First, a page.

FISA Foundation introduced a new video campaign, NO MORE K-12, featuring local high school students on Tuesday, May 8. The series debuted at Pittsburgh Action Against Rape (PAAR), located in the south side of Pittsburgh, with partners, advocates and students in attendance. The four-part video series amplifies the voices of girls, describing serious and pervasive sexual harassment they witness at school. The series was filmed and produced by award-winning artist Njaimeh Njie, photographer, filmmaker and multimedia producer. During the briefing, the girls featured in the videos spoke about how important the issue of sexual harassment in schools is and described what they were asked during …
Who We Are
What We Do
Activating men to take action and be part of the solution
Engaging community groups in taking action to prevent violence and abuse
Promoting conversations about domestic violence and sexual assault prevention, specifically with young people
On average more than three women a day are murdered by their husbands or boyfriends in the U.S.
According to the U.S. Surgeon General, domestic violence is the leading cause of injury to women in the United States. The FBI reports that 32% of female homicide victims are killed by their intimate partners.
1 in 4
Nearly one in four women in the U.S. reports experiencing violence by a current or former spouse or boyfriend at some point in her life.
More than 1 in 3 women (35.6%) and more than 1 in 4 men (28.5%) in the United States have experienced rape, physical violence, and/or stalking by an intimate partner in their lifetime. Among victims of intimate partner violence, more than 1 in 3 women experienced multiple forms of rape, stalking, or physical violence; 92.1% of male victims experienced physical violence alone, and 6.3% experienced physical violence and stalking
Women are much more likely than men to be victimized by a current or former intimate partner.
More than half (51.1%) of female victims of rape reported being raped by an intimate partner and 40.8% by an acquaintance; for male victims, more than half (52.4%) reported being raped by an acquaintance and 15.1% by a stranger.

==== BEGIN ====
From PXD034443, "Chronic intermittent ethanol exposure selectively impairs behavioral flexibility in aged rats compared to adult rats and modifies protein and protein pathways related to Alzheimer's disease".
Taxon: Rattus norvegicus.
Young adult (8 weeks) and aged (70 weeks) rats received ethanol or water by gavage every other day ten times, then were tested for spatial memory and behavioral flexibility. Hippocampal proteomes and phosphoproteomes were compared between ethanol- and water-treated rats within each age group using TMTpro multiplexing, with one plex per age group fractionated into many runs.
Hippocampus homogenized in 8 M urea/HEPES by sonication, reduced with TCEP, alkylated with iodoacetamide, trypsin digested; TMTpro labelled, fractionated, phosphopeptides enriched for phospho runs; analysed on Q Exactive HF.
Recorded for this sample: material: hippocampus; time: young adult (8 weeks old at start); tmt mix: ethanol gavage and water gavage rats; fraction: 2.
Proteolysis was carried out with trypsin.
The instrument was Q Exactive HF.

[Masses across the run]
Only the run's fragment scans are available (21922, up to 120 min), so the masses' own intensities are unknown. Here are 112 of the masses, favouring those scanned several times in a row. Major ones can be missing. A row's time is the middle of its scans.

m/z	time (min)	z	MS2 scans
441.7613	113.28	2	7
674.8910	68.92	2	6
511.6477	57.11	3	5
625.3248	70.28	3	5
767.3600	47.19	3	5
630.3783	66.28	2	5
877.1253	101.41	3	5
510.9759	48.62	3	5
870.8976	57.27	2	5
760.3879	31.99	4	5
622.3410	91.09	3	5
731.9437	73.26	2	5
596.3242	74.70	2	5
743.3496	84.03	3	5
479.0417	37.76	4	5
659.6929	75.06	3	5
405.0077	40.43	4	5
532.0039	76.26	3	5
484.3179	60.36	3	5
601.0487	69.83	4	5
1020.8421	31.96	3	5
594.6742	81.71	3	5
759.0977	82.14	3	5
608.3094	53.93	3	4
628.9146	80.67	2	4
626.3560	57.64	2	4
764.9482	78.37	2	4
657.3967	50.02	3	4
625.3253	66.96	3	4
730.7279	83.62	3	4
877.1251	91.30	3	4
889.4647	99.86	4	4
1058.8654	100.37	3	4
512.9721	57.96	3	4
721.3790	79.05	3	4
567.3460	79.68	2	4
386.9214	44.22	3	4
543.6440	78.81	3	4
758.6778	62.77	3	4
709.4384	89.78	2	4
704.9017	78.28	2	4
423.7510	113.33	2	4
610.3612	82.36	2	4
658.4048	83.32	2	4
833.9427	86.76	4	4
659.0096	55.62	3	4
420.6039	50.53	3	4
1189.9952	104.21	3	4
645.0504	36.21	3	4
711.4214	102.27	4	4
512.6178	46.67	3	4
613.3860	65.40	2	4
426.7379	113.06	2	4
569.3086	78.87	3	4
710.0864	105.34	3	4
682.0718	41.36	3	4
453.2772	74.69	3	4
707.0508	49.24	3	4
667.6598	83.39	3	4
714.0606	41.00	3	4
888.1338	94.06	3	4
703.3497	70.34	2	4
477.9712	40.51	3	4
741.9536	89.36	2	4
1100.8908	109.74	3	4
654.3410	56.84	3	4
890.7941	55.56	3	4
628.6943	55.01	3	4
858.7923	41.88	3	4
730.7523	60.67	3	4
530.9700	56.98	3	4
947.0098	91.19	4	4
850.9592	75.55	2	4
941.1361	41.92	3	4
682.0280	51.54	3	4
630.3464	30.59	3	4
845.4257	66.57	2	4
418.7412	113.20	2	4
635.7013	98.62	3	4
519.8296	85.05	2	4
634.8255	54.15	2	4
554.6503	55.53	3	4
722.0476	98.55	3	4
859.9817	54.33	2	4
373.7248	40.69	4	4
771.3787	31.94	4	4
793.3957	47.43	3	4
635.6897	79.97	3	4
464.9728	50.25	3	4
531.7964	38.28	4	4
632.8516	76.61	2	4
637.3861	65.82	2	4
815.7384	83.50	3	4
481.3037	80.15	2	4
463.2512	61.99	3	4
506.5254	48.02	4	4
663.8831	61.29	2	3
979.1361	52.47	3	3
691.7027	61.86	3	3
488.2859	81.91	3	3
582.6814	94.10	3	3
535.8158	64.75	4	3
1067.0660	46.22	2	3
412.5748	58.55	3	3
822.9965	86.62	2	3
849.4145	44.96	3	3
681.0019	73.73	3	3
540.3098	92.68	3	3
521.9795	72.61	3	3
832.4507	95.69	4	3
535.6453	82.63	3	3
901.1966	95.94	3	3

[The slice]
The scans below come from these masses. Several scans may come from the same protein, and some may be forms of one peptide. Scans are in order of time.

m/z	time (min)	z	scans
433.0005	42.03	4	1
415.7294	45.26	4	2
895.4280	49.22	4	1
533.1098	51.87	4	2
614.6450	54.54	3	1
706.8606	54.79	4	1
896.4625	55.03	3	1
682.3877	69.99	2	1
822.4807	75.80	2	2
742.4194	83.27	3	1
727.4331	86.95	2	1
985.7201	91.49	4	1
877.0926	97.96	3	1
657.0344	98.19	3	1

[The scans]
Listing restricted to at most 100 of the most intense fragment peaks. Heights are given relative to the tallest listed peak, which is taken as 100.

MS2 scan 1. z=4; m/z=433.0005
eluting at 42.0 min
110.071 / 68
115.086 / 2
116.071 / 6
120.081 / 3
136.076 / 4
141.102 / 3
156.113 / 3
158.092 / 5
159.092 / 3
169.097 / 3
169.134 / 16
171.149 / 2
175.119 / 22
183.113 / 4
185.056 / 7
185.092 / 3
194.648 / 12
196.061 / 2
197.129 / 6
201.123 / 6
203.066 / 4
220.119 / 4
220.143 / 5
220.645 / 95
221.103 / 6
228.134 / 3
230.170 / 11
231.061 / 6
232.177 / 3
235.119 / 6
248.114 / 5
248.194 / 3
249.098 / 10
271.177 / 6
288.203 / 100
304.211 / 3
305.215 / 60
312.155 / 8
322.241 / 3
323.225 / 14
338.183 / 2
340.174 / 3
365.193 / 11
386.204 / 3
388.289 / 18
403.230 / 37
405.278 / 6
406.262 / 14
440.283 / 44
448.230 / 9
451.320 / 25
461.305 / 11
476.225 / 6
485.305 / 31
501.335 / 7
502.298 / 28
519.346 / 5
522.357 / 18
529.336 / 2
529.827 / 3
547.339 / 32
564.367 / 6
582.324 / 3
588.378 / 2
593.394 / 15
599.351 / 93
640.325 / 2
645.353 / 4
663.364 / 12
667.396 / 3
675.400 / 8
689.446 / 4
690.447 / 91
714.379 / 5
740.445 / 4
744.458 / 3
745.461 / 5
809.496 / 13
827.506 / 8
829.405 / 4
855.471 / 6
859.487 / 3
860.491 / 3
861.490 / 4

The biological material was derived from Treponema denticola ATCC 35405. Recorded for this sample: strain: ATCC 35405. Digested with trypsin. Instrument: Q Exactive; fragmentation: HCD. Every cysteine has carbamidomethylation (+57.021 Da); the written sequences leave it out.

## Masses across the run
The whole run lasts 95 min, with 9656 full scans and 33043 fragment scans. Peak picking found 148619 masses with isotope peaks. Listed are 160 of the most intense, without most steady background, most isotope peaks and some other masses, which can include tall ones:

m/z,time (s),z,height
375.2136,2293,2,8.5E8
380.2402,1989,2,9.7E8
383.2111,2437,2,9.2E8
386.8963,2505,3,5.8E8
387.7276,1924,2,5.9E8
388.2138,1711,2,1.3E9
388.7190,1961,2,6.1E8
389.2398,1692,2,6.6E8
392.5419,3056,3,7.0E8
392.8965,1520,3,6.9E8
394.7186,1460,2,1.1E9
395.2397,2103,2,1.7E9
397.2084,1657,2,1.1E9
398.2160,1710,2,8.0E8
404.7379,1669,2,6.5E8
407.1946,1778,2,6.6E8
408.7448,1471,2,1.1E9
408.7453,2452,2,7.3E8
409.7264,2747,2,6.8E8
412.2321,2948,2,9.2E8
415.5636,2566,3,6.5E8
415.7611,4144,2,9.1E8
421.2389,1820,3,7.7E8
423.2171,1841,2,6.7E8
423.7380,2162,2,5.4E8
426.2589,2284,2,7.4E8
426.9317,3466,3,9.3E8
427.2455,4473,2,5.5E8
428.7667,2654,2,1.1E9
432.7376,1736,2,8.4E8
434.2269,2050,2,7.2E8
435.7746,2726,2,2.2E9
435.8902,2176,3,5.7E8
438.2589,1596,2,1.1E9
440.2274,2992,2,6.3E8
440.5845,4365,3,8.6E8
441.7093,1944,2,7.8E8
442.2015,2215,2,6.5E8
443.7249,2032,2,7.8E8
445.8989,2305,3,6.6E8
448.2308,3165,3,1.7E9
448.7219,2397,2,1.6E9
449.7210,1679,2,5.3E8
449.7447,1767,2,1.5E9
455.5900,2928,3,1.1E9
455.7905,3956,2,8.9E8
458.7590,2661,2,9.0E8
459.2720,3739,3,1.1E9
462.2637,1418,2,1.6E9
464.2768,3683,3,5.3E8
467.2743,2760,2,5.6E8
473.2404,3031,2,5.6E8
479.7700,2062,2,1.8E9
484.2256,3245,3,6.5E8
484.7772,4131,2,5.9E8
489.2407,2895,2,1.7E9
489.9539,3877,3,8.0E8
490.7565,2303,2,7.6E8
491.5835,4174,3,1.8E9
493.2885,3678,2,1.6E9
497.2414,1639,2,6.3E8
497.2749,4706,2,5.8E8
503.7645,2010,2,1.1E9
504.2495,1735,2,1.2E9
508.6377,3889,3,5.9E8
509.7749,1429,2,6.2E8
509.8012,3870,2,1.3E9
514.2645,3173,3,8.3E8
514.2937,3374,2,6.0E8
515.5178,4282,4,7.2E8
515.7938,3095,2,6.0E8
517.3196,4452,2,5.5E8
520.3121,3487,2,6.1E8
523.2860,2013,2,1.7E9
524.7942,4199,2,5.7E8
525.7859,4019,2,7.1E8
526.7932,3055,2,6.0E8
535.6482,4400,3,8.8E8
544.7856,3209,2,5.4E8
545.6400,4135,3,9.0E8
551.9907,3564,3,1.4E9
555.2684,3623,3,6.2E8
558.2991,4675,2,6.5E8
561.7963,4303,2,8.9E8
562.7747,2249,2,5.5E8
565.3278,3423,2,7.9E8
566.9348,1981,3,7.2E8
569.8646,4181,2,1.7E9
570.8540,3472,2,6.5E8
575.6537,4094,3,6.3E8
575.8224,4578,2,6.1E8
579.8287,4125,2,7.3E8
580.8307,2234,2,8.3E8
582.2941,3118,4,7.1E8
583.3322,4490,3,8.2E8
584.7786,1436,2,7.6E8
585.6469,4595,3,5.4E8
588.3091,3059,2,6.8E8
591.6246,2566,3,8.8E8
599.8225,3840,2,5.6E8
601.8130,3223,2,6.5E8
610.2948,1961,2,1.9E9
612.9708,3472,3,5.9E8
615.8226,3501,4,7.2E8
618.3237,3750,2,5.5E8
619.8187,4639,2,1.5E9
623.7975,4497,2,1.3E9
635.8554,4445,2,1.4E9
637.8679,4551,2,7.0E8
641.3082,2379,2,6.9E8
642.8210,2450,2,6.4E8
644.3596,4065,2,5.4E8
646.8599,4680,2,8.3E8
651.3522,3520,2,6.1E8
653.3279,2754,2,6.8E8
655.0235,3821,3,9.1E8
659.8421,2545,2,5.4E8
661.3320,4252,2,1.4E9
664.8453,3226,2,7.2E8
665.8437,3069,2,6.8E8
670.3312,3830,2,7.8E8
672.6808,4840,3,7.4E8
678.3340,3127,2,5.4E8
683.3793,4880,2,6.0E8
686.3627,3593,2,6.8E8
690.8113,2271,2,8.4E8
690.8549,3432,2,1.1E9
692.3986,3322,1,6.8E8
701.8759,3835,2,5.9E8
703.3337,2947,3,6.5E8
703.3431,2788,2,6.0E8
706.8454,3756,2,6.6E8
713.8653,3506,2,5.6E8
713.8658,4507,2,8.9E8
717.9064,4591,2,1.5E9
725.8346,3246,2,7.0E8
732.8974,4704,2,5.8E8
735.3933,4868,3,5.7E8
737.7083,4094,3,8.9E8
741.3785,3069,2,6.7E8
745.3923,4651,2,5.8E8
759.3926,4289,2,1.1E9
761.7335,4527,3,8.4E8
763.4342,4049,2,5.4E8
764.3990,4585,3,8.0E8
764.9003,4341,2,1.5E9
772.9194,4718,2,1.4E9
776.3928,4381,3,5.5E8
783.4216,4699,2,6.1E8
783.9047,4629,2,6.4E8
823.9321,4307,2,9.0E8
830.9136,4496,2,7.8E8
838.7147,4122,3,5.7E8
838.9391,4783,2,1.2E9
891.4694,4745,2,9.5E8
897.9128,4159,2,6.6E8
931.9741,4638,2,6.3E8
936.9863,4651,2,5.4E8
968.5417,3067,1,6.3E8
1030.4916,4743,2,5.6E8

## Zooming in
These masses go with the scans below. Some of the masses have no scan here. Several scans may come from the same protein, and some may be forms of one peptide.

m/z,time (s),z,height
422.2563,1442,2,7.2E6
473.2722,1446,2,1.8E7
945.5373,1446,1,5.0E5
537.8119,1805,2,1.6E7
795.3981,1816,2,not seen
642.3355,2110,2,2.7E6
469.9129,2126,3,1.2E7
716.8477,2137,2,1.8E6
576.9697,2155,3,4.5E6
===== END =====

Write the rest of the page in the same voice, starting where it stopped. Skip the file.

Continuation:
1 in 3
Approximately one in three adolescent girls in the United States is a victim of physical, emotional or verbal abuse from a dating partner.
One in three adolescents in the U.S. is a victim of physical, sexual, emotional or verbal abuse from a dating partner, a figure that far exceeds rates of other types of youth violence. Nearly 1.5 million high school students nationwide experience physical abuse from a dating partner in a single year. Girls and young women between the ages of 16 and 24 experience the highest rate of intimate partner violence — almost triple the national average.
It's time to end domestic violence and sexual assault in our region.
NO MORE Week (March 4-10th) is a time for folks around the world to come together to show their commitment to ending domestic violence and sexual assault. This year’s theme was “Louder together.” Here’s how our region turned up the volume: March 6: More than 150 convened at Rodef Shalom for Men and Women Working Together: Confronting Sexual Harassment and Promoting Respect, a workshop led by national expert Dr. Jackson Katz. Dr. Katz is an internationally recognized educator, author, filmmaker and activist and a founding architect of the bystander approach to prevention. This session focused on ending sexual harassment and promoting respect in the workplace …
Coaching Boys into Men (CBIM) is an evidence-based program that provides high school athletic coaches with the tools they need to address critical topics with their players: respectful relationships with dating partners, consent and what to do if a player witnesses harassment or sexual assault. This year alone, we’ve accomplished a lot: 255 coaches implemented the program for 2,096 athletes on 70 teams in 40 schools in 34 districts in Southwestern Pennsylvania. Please take a minute to review our progress in the Coaching Boys Into Men 2017 Yearbook.
We rounded out another year of progress and are excited to share our achievements. Please take a moment to view our year-end report flipbook. As you read through these pages, we hope you are inspired: every one of us has a role to play in ending cycles of violence. We’ll continue to change policies and systems, but we also know the most powerful changes are always in individual relationships. You can make a difference by reaching out to a survivor and saying “I believe you. I’m sorry that happened to you. How can I support you right now?” And you can begin to change the culture by …
Across southwest Pennsylvania, community leaders and thousands of concerned citizens are coming together to take action to end violence against women.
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